Scratchpad Publishing’s RPGs are designed as games, not as books that are used to express games, as an example. There are components that exist to facilitate play, and the books are kind of a necessary evil for when you have more information than you can slap on a card.

Fate has been leading the charge by explaining more complex details with aspects for a while now. Sometimes you just need to make an impression, without a lot of extraneous details. Aspects for an NPC are going to make a bigger impression than three paragraphs of description.

Several Powered by the Apocalypse games, like Night Witches or The Watch, do an excellent job of conveying what should be going on by clearly defining the phases of a session of play. Why are we in this scene, and how does it fit into the wider cycle of play for this game? Forged in the Dark games, with items like crew sheets and clocks, do a great job of conveying incremental progress, the passage of time, and the acquisition of situationally useful resources.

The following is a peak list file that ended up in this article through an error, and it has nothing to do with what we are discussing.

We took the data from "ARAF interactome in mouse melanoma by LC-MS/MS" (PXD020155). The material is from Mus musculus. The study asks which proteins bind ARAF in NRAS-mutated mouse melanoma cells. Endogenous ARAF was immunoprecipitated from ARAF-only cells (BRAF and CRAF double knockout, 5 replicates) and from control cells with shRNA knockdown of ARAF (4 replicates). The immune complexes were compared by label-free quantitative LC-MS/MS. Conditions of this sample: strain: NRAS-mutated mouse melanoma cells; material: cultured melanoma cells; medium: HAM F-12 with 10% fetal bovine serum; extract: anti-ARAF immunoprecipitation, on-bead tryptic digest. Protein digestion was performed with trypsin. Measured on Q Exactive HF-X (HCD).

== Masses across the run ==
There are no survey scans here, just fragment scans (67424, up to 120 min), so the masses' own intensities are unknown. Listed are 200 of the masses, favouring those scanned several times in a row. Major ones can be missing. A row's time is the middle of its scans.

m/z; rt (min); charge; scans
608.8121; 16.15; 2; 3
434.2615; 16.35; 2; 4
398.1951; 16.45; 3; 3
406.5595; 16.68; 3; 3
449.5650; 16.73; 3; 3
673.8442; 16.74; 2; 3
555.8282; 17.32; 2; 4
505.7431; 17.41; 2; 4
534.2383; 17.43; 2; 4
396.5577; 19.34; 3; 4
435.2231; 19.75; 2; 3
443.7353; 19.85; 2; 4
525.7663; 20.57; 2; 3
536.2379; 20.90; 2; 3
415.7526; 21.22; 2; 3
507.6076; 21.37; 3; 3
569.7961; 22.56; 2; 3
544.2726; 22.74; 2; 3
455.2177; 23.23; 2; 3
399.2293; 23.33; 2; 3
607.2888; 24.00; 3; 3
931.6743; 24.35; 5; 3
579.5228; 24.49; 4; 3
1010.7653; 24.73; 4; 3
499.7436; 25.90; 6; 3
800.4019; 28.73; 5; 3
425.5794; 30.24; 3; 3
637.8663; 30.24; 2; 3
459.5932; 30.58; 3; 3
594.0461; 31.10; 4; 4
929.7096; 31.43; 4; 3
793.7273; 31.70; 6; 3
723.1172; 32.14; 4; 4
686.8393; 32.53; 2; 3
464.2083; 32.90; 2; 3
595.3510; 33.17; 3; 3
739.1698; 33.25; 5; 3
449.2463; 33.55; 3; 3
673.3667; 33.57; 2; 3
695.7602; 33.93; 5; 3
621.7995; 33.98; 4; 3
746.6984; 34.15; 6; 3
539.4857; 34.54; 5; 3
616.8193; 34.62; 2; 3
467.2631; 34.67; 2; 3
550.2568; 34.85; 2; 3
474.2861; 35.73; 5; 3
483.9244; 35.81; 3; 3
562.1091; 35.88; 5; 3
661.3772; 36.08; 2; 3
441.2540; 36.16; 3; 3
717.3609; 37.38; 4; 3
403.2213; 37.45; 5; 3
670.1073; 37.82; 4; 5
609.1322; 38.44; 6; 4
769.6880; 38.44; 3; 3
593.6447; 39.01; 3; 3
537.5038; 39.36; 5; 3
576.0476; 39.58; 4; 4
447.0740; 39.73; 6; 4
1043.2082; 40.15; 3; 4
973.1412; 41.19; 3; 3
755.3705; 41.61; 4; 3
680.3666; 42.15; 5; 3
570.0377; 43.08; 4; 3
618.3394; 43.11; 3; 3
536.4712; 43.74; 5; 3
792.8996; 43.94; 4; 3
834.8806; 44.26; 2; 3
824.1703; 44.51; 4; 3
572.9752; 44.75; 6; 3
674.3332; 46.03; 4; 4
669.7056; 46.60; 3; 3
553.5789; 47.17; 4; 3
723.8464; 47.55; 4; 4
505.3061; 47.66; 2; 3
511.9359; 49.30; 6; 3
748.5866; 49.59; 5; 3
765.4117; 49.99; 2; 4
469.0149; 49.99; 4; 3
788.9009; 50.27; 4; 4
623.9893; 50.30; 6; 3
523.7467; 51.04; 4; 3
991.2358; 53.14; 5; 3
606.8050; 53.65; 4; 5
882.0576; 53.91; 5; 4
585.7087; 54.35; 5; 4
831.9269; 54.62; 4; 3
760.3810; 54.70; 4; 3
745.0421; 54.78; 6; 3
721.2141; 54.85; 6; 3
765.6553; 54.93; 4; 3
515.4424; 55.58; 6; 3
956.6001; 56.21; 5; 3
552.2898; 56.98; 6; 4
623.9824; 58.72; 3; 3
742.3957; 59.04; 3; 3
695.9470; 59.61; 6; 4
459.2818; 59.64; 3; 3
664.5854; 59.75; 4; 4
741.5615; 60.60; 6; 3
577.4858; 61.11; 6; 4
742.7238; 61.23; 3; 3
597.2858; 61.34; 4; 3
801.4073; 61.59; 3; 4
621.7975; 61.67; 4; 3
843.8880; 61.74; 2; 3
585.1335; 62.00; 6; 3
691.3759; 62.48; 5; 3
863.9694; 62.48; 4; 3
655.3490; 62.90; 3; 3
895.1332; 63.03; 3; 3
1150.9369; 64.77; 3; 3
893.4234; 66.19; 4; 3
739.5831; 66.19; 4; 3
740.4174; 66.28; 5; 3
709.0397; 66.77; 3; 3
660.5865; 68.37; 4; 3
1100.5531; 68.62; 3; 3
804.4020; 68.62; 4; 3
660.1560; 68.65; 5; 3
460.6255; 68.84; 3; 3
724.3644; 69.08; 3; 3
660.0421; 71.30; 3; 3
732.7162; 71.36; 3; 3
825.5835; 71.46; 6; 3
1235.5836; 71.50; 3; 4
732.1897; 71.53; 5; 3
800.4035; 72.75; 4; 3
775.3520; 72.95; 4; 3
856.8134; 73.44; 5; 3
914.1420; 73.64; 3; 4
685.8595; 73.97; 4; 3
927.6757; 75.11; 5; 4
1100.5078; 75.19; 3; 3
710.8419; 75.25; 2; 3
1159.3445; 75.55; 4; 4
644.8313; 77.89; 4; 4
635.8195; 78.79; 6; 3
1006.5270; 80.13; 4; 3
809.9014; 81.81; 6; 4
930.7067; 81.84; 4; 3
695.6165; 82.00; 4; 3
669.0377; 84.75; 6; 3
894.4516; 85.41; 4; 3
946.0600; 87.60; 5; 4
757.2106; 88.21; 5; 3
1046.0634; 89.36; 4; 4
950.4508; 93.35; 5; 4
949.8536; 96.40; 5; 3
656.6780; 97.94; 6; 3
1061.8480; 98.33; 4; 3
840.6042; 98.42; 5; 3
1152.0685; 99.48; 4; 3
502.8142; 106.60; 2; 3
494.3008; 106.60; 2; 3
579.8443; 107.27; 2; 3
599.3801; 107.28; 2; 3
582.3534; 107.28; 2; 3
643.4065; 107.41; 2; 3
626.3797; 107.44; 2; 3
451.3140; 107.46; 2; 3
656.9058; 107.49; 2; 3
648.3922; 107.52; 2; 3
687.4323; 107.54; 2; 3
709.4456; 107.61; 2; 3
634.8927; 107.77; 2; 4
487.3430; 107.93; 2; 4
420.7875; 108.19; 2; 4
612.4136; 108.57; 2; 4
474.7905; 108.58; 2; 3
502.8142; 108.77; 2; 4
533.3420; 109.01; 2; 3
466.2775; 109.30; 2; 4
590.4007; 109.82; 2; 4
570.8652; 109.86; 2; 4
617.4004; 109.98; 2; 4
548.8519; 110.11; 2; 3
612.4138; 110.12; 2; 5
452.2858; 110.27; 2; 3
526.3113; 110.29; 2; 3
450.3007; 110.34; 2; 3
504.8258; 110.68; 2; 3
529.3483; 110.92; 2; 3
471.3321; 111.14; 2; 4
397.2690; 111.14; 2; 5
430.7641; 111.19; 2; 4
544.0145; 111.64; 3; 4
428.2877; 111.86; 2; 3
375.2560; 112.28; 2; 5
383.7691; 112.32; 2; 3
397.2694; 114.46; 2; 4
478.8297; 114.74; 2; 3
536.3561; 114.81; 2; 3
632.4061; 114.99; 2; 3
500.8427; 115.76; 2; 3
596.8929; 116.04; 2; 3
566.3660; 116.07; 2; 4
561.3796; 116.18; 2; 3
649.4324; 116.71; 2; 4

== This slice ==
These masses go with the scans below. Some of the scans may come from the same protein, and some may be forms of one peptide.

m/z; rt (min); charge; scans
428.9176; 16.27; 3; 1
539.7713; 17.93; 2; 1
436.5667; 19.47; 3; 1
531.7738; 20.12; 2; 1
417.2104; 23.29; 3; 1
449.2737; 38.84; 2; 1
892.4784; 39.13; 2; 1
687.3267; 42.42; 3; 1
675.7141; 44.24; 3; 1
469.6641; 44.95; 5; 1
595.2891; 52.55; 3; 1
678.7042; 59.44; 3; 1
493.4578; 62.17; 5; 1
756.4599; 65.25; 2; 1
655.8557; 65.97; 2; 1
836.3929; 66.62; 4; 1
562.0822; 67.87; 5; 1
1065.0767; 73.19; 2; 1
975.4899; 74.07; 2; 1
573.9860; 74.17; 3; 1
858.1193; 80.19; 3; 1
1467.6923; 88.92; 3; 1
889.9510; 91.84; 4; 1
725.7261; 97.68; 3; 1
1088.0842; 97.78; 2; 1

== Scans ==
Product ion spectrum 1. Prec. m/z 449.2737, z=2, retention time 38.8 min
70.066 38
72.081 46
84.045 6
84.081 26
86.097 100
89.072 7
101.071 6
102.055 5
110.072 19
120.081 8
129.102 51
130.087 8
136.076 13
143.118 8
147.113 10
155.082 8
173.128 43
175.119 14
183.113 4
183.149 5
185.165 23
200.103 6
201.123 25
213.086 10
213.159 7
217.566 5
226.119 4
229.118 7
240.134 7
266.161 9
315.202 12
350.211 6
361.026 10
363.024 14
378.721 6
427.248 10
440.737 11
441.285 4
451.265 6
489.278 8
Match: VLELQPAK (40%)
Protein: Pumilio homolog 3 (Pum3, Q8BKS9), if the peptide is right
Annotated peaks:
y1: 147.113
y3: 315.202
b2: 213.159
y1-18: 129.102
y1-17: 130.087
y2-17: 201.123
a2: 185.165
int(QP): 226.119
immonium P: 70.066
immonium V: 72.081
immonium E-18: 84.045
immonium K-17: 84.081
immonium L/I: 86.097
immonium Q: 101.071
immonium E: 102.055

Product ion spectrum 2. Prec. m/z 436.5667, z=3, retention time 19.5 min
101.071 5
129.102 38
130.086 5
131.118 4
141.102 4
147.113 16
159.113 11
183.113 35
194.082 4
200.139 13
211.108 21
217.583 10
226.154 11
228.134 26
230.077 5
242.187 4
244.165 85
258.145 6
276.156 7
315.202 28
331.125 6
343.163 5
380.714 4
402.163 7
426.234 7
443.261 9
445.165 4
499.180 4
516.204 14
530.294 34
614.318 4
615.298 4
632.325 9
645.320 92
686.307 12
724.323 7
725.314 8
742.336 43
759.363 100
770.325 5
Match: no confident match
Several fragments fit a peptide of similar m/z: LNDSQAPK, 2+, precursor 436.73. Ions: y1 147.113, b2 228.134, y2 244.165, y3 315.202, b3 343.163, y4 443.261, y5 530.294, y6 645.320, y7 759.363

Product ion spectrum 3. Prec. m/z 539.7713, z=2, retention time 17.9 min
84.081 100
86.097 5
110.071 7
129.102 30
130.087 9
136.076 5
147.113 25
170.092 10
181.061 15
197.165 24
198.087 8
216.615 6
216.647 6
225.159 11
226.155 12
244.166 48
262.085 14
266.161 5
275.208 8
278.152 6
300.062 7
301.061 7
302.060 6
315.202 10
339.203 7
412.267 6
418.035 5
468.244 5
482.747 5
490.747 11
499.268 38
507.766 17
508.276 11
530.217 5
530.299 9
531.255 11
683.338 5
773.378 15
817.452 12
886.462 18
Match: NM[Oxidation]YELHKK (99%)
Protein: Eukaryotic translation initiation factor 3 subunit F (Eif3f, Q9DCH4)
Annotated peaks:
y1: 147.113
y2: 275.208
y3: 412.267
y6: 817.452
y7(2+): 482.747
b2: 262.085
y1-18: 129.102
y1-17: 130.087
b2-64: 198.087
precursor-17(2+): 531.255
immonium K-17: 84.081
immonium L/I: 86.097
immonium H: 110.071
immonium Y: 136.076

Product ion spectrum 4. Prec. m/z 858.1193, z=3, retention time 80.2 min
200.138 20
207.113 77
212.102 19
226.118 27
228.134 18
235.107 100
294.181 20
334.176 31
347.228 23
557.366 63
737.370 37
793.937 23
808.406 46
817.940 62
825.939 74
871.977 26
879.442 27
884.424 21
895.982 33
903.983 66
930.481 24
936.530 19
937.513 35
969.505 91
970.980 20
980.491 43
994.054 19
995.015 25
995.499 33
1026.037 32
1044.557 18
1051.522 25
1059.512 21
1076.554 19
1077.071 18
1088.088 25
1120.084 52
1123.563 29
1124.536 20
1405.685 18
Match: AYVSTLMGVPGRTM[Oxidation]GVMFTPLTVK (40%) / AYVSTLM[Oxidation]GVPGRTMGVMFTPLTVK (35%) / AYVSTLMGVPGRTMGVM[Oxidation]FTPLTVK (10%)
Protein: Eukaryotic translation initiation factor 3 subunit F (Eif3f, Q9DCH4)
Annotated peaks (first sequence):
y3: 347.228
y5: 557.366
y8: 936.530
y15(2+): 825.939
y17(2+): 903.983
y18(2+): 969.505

Adventures in Middle-earth does a great job of mechanizing travel, and honestly, probably a better job of gamifying downtime than D&D's assumed baseline. The starting adventures for Pugmire and Monarchies of Mau have bullet points at the beginning of scenes asking How did the players get to this scene? What do they need to accomplish here? What is keeping them from doing this? What scenes could they go to from here? Those summary bullet points may feel redundant or even perfunctory in some scenes, but they serve a vital function in reminding you why you are in the scene you are in, and where you can go from here.

Enjoying Things While Accessorizing

The problem is, as I'm saying all of this, I can also hear the gathering storm of "yeah, D&D is bad, & you should play those other games," and that's not actually what I'm saying here. I'm saying that the core rules of D&D can be kept pretty much intact because people enjoy them.